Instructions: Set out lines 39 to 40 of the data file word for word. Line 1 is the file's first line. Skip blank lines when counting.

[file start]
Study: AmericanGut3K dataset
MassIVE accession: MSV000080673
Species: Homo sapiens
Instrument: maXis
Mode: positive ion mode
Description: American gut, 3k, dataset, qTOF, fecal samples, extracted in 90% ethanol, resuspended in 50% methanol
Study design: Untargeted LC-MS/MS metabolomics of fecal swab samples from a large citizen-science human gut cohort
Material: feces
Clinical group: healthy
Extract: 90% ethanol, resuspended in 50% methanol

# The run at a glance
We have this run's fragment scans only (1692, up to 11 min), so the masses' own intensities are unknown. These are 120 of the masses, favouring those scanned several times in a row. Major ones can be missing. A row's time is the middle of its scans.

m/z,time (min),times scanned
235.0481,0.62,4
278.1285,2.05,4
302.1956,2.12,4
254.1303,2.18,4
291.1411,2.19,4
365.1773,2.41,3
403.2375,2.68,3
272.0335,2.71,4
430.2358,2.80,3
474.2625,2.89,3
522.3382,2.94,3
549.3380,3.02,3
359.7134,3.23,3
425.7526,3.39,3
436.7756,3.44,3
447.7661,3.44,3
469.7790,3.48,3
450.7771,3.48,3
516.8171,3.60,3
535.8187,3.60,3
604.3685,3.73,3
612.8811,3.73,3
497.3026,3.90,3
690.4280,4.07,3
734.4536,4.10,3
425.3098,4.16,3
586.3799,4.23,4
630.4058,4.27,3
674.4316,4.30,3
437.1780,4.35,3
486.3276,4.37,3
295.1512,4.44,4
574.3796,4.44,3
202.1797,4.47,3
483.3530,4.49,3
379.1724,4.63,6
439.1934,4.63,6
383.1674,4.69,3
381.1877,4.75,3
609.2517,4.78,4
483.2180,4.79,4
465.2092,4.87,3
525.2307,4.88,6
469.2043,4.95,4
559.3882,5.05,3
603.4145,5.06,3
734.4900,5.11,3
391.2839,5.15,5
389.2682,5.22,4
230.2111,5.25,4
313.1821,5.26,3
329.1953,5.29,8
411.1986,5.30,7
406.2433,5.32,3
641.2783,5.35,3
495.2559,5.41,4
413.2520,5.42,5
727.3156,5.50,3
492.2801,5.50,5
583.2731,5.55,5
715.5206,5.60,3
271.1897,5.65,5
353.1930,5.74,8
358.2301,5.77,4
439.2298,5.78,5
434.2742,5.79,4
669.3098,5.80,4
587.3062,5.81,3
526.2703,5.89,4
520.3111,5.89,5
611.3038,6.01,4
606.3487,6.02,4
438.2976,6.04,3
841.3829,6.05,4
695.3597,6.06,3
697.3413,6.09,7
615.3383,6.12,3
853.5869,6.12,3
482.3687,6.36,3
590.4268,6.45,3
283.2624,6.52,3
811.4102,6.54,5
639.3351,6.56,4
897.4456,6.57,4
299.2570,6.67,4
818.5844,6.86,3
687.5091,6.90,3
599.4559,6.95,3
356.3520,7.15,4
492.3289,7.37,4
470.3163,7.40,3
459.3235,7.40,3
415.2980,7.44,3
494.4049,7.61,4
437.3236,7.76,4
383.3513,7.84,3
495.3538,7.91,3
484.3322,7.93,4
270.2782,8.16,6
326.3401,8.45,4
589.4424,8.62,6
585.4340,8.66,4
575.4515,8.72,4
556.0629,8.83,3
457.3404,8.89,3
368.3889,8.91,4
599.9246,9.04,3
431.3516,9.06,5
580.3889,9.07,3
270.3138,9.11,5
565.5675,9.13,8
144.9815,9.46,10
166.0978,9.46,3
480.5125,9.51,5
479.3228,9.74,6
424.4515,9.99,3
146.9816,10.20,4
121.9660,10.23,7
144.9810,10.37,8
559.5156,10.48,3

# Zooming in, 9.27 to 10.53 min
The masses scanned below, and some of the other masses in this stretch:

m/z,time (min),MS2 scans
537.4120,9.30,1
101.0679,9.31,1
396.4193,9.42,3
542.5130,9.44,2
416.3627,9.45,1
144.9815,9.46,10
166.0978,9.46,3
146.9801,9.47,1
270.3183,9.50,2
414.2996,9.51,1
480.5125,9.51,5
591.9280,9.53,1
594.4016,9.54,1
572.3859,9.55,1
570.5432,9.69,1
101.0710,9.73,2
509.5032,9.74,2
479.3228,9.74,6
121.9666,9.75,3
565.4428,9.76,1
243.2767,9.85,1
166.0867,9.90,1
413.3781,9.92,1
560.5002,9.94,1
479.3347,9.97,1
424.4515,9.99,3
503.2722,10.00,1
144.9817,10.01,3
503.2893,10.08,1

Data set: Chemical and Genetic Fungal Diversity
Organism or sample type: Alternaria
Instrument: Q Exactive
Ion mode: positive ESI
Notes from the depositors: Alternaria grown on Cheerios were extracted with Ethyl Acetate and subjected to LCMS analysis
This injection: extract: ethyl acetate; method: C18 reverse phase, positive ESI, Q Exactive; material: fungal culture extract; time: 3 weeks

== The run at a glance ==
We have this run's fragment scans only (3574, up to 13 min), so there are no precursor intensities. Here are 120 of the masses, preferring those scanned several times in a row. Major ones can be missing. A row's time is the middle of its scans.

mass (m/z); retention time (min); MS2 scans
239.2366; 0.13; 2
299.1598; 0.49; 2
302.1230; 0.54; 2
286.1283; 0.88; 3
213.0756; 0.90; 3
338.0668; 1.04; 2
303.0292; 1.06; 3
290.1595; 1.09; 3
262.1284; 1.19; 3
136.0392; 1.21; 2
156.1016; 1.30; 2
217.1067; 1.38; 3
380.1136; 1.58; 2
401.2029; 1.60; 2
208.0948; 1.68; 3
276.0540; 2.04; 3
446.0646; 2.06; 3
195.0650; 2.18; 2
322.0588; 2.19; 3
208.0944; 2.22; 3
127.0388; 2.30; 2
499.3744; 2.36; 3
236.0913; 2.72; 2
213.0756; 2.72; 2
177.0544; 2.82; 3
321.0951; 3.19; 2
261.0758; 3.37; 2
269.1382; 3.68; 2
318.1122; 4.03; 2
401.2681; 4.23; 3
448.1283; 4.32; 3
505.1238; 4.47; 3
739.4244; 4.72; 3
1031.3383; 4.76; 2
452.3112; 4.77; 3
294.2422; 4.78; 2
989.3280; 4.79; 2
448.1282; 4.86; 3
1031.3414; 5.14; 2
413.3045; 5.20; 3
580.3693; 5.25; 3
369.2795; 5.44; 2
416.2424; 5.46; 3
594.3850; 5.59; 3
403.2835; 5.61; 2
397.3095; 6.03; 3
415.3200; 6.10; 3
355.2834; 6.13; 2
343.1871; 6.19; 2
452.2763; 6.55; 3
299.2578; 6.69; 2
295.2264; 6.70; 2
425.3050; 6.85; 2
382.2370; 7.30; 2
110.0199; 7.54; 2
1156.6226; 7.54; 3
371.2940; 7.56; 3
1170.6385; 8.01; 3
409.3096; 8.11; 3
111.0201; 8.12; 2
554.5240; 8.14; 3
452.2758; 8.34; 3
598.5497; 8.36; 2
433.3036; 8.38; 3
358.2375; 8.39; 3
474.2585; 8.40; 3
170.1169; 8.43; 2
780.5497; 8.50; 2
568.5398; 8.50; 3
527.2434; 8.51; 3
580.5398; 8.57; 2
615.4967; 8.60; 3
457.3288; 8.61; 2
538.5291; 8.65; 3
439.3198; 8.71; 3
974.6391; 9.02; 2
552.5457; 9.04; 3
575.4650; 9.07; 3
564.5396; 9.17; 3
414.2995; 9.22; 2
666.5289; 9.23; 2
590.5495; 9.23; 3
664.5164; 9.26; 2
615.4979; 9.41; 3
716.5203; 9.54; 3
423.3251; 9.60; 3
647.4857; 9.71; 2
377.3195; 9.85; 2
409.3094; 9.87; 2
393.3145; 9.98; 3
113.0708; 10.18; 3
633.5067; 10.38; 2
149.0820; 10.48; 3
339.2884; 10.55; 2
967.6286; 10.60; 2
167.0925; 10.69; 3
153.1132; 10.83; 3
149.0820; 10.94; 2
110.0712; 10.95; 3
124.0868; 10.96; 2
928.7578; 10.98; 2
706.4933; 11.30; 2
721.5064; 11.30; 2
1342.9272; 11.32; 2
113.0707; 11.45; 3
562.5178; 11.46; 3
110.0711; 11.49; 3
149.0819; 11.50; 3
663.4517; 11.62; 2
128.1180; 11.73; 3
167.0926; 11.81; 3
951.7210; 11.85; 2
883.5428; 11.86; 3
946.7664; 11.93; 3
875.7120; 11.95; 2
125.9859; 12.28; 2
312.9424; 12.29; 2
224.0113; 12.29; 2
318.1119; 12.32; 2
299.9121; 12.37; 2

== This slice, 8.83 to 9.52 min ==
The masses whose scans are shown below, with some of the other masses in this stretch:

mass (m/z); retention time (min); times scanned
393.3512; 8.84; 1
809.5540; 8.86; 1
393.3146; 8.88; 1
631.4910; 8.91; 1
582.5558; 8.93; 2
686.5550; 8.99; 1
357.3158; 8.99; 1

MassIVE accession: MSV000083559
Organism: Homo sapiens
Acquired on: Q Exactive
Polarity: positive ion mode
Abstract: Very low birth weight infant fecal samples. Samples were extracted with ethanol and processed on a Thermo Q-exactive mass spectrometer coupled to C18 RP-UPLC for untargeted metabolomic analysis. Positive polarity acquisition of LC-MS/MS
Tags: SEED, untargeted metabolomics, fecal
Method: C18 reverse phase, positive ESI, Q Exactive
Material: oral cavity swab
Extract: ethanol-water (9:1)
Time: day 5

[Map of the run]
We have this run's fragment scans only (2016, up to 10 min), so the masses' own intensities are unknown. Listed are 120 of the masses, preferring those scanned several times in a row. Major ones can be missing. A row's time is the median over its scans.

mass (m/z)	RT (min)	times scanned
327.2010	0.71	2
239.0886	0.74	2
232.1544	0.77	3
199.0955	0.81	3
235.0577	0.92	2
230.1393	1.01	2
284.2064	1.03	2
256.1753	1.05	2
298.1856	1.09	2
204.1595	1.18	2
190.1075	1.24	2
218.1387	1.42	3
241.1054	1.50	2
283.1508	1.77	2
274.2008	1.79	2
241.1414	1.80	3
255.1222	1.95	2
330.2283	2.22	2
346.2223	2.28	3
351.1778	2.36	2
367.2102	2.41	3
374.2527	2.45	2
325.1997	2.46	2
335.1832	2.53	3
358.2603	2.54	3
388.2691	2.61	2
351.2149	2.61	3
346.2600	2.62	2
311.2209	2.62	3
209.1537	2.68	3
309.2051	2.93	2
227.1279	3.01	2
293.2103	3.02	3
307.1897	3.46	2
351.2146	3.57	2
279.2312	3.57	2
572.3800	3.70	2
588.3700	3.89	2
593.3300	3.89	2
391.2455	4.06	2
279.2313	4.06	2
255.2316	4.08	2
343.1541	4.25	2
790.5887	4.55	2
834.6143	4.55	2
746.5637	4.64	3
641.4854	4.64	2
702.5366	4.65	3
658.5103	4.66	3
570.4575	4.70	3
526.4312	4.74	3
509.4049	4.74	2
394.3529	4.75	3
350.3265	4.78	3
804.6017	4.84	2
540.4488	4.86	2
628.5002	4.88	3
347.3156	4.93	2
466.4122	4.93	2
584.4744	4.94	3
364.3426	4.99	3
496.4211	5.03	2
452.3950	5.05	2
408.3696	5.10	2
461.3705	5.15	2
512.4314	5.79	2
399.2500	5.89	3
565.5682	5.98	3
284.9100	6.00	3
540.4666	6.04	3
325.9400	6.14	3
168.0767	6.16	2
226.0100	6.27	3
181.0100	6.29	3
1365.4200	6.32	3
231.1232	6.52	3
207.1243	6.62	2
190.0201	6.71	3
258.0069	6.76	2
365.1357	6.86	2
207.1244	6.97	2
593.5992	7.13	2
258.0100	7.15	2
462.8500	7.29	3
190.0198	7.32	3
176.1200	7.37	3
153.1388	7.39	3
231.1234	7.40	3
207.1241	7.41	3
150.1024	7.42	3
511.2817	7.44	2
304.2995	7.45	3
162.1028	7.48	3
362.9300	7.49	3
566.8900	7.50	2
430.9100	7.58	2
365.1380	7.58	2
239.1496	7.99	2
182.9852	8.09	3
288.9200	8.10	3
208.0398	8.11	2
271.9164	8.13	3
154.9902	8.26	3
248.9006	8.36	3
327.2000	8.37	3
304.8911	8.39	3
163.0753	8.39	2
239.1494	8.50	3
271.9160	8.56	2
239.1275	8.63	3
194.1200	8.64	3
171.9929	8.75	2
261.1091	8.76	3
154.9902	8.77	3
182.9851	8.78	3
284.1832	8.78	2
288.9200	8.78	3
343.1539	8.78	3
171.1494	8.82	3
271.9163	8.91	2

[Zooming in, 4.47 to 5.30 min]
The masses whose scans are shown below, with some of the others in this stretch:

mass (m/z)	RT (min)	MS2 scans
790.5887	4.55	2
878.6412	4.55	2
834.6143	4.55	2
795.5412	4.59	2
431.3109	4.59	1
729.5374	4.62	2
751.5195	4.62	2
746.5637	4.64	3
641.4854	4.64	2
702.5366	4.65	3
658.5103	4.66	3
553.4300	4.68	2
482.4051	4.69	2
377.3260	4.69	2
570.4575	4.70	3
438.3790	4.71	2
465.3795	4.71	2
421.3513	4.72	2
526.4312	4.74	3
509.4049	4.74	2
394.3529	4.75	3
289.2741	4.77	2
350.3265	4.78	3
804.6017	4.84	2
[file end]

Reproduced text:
425.3098,4.16,3
586.3799,4.23,4